You are right about buffer objects, but you are not right about textures and renderbuffers. The alignment rules are much more complicated there and these are different for each generation of GPUs. With some texture layouts, the alignment is either 32x1 (i.e. the image is made up of blocks of this size), or 32x16, or even 256x8 (this is an extreme case for some hardware and one-channel 8-bit textures with specific tiling configuration). For POT textures, you can usually estimate the size precisely if they are not too small. For NPOT textures, you can only guess the alignment rules. Now for it not to be so simple, there are additional rules based on the type of textures. On some hardware, if NPOT textures are mipmapped, each mipmap is aligned to POT in memory. It doesn't end there. Another example is cubemaps on current ATI GPUs. If the cubemaps are mipmapped, all mipmaps except for the first one are aligned to 8 faces in memory. Now who would have guessed that? Estimating the size of a texture in memory is a non-trivial job.

Of course, a comprehensive proposal would be more useful, but I am just saying what is possible and what is not. And querying the size of a texture in memory is totally feasible. Querying the current memory domain (VRAM or GTT) is not so obvious, see below. However, if we had to introduce the concept of VRAM and GTT to OpenGL, it would break the current abstraction (i.e. renderbuffer, texture, and buffer domains, like in ATI_meminfo), but it's not that the current abstraction in OpenGL is any useful nowadays.



The fact that a GL memory object can be evicted at any moment doesn't matter. We are only interested in the memory stats at a given time, so I don't see a reason this functionality cannot be turned into a new GL extension.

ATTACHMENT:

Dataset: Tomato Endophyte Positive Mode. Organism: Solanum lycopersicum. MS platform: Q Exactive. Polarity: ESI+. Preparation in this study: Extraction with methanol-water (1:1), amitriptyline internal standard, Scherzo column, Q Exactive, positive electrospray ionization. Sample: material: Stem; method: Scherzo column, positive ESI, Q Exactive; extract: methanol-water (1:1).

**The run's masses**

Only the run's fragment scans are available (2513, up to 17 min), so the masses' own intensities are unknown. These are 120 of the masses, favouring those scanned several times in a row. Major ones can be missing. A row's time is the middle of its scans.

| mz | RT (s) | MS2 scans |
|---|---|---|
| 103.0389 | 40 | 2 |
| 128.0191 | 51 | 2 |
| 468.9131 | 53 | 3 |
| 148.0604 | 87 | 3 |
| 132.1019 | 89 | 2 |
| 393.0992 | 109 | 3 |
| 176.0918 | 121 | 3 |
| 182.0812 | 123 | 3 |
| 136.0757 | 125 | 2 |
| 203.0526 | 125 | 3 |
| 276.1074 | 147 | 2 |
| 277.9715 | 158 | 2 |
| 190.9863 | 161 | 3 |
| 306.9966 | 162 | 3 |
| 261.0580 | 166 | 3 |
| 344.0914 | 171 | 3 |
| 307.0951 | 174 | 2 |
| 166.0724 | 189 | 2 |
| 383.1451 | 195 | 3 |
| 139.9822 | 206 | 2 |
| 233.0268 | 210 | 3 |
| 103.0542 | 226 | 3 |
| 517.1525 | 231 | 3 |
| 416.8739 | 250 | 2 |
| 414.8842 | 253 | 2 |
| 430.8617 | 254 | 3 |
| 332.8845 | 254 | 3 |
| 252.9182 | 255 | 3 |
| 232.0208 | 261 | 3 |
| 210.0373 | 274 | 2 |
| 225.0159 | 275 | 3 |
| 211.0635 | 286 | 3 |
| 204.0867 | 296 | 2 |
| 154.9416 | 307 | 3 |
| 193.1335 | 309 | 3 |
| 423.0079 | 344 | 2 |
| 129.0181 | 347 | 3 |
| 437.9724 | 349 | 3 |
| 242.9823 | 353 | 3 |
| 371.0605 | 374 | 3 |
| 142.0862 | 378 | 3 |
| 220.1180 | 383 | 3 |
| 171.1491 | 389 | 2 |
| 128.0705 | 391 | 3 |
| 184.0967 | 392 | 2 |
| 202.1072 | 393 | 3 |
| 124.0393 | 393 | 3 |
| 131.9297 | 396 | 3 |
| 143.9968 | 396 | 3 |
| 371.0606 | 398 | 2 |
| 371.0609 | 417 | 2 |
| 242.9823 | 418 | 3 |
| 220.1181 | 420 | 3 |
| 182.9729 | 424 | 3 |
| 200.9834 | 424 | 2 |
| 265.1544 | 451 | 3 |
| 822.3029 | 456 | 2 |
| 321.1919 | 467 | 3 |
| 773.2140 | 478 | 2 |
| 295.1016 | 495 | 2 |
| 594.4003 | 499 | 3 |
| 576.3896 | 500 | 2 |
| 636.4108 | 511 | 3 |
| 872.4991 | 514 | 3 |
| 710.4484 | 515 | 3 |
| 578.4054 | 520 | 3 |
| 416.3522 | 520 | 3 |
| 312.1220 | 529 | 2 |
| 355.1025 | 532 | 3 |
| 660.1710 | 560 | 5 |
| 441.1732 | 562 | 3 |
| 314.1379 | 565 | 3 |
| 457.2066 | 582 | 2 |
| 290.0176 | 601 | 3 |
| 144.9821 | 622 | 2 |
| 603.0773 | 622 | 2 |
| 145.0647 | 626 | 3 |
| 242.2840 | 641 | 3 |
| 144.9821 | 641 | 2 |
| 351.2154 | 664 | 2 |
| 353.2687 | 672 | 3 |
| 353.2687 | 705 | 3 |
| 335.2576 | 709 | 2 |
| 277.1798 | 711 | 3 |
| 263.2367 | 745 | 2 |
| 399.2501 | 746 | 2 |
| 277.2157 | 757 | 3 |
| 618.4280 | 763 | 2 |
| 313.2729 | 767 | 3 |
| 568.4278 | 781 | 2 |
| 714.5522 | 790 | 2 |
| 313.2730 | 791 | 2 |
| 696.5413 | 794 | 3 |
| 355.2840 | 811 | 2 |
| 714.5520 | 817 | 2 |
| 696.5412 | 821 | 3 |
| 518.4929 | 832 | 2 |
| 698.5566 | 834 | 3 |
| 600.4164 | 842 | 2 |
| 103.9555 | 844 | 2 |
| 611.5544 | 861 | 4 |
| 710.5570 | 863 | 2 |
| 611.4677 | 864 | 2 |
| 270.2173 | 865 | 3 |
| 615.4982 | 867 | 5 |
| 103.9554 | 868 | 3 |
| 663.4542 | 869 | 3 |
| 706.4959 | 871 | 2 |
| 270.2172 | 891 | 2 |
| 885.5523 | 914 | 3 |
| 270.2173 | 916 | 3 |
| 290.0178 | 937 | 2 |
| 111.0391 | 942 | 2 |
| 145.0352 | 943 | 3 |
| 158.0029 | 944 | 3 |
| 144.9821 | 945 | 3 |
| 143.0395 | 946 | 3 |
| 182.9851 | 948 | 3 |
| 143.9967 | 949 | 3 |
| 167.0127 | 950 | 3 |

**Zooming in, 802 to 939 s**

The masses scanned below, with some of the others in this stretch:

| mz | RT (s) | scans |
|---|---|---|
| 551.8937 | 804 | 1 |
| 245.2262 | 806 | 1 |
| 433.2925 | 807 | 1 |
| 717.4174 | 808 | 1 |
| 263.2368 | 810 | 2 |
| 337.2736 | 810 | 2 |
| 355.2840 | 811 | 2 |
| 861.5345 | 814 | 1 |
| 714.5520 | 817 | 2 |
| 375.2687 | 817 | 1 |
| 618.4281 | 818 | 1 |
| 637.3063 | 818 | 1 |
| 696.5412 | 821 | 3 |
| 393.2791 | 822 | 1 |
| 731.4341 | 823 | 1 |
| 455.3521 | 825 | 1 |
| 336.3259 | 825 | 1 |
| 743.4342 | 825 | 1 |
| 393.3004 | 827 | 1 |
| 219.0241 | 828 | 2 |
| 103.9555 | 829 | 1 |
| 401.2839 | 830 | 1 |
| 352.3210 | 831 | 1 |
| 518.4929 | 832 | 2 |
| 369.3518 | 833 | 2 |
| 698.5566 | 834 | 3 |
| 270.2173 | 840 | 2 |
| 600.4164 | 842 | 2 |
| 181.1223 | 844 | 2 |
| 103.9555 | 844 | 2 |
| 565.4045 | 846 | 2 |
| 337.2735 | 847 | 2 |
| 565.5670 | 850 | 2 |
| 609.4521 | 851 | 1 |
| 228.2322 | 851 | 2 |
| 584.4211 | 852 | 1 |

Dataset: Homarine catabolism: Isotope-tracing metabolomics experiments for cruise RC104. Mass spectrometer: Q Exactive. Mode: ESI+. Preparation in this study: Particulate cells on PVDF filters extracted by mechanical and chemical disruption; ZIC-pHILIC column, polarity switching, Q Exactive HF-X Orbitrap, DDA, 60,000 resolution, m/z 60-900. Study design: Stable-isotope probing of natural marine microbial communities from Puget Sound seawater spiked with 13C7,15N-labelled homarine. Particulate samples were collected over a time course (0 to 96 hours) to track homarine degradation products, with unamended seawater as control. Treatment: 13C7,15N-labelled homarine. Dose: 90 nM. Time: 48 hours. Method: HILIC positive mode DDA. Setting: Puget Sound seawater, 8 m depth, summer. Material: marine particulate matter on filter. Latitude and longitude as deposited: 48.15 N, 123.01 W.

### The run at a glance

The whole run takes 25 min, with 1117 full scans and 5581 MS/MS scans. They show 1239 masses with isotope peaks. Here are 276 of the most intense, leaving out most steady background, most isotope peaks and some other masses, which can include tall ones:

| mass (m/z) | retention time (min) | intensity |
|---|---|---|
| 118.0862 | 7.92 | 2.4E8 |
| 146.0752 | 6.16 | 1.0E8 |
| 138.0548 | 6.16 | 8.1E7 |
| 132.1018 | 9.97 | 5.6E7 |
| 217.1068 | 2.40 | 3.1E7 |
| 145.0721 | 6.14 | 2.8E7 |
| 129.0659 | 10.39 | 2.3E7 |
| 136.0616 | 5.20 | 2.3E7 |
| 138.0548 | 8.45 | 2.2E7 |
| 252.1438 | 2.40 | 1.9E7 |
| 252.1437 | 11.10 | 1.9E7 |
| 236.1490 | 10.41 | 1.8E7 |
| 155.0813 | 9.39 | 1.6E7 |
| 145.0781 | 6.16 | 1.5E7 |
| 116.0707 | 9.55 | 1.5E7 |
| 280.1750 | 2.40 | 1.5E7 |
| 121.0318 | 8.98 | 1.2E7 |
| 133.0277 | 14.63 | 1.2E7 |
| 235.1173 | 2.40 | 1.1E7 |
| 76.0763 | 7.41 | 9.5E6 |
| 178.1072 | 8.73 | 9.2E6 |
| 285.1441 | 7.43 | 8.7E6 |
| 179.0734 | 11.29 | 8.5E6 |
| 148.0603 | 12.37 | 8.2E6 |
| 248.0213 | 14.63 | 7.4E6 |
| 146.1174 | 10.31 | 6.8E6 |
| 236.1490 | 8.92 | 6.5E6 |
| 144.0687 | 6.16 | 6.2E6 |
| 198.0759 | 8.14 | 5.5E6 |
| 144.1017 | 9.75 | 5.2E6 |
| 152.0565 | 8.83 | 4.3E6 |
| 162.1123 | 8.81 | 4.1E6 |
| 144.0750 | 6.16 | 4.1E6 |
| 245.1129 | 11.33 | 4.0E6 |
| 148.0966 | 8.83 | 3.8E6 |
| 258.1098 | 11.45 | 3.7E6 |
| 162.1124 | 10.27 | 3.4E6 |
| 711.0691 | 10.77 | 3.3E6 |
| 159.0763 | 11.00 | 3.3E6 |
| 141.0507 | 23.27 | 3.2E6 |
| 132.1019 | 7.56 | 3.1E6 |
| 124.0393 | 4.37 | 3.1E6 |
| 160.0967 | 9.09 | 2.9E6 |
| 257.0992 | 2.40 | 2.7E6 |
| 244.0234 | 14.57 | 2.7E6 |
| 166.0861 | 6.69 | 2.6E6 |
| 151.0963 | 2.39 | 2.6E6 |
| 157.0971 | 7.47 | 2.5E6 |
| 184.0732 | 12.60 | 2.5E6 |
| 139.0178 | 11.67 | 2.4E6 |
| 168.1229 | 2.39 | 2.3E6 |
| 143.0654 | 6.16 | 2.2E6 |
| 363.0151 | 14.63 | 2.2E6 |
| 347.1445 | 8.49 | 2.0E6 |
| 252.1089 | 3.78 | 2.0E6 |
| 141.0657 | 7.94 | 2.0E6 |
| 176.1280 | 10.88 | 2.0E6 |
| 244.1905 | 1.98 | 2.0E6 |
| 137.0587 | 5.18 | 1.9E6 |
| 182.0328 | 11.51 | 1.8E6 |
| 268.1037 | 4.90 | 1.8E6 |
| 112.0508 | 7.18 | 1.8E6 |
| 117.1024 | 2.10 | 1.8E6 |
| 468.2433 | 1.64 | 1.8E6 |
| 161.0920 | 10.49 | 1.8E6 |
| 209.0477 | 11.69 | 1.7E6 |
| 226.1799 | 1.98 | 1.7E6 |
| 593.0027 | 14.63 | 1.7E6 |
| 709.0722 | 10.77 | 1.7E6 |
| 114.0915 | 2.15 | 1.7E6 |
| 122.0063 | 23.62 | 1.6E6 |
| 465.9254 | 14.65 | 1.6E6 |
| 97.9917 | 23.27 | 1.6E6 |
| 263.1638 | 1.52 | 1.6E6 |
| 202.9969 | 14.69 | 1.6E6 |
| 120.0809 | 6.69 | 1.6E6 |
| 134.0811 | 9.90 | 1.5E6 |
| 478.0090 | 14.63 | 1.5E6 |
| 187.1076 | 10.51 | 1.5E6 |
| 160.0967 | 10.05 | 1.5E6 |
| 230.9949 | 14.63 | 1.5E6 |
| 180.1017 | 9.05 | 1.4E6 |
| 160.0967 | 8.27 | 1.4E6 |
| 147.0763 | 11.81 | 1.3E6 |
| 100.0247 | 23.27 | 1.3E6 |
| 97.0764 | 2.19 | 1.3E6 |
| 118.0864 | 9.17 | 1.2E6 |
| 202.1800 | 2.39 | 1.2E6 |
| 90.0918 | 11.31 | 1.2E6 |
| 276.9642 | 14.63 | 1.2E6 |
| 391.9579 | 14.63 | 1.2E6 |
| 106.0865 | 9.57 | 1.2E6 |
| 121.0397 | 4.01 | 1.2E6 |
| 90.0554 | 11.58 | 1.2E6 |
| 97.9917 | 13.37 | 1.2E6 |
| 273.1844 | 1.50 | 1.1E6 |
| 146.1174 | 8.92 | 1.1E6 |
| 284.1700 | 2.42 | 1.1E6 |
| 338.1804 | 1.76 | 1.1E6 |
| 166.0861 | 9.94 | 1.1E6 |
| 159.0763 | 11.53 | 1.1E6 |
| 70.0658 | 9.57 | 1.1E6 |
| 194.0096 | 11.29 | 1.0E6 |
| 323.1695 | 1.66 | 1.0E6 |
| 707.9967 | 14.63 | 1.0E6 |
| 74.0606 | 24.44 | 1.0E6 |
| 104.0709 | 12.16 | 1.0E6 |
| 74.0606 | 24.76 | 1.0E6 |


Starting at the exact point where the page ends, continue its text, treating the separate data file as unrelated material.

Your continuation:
It does, to varying degrees. If the function has to lock the GPU thread in order to properly execute, it could have highly unfortunate effects on performance. At the very least, it isn't something you want to do per-frame.

Also, what would happen if you call it for each object that you've created? If the system is rebalancing what's in VRAM at the time (possibly due to rendering that's still going on), then by the time you're done, your idea of what is taking up memory and what isn't is completely wrong.

Sizes of buffers/textures are constant over their lifetime, so there is no locking needed, because it is not racy. Querying the domain (VRAM or GTT) is indeed racy as it changes over time. However, if you watch the domains in real-time, meaning that you query them every frame, it doesn't matter for your eye whether you see a change in the current frame or the following one. It's both useless if you get a wrong answer or you get the right answer but the domain is changed right after your query. Since knowing the domain is not damn important for your application to work and it might change pretty much anytime, there is no need for locking either. You wouldn't see a difference in practice anyway.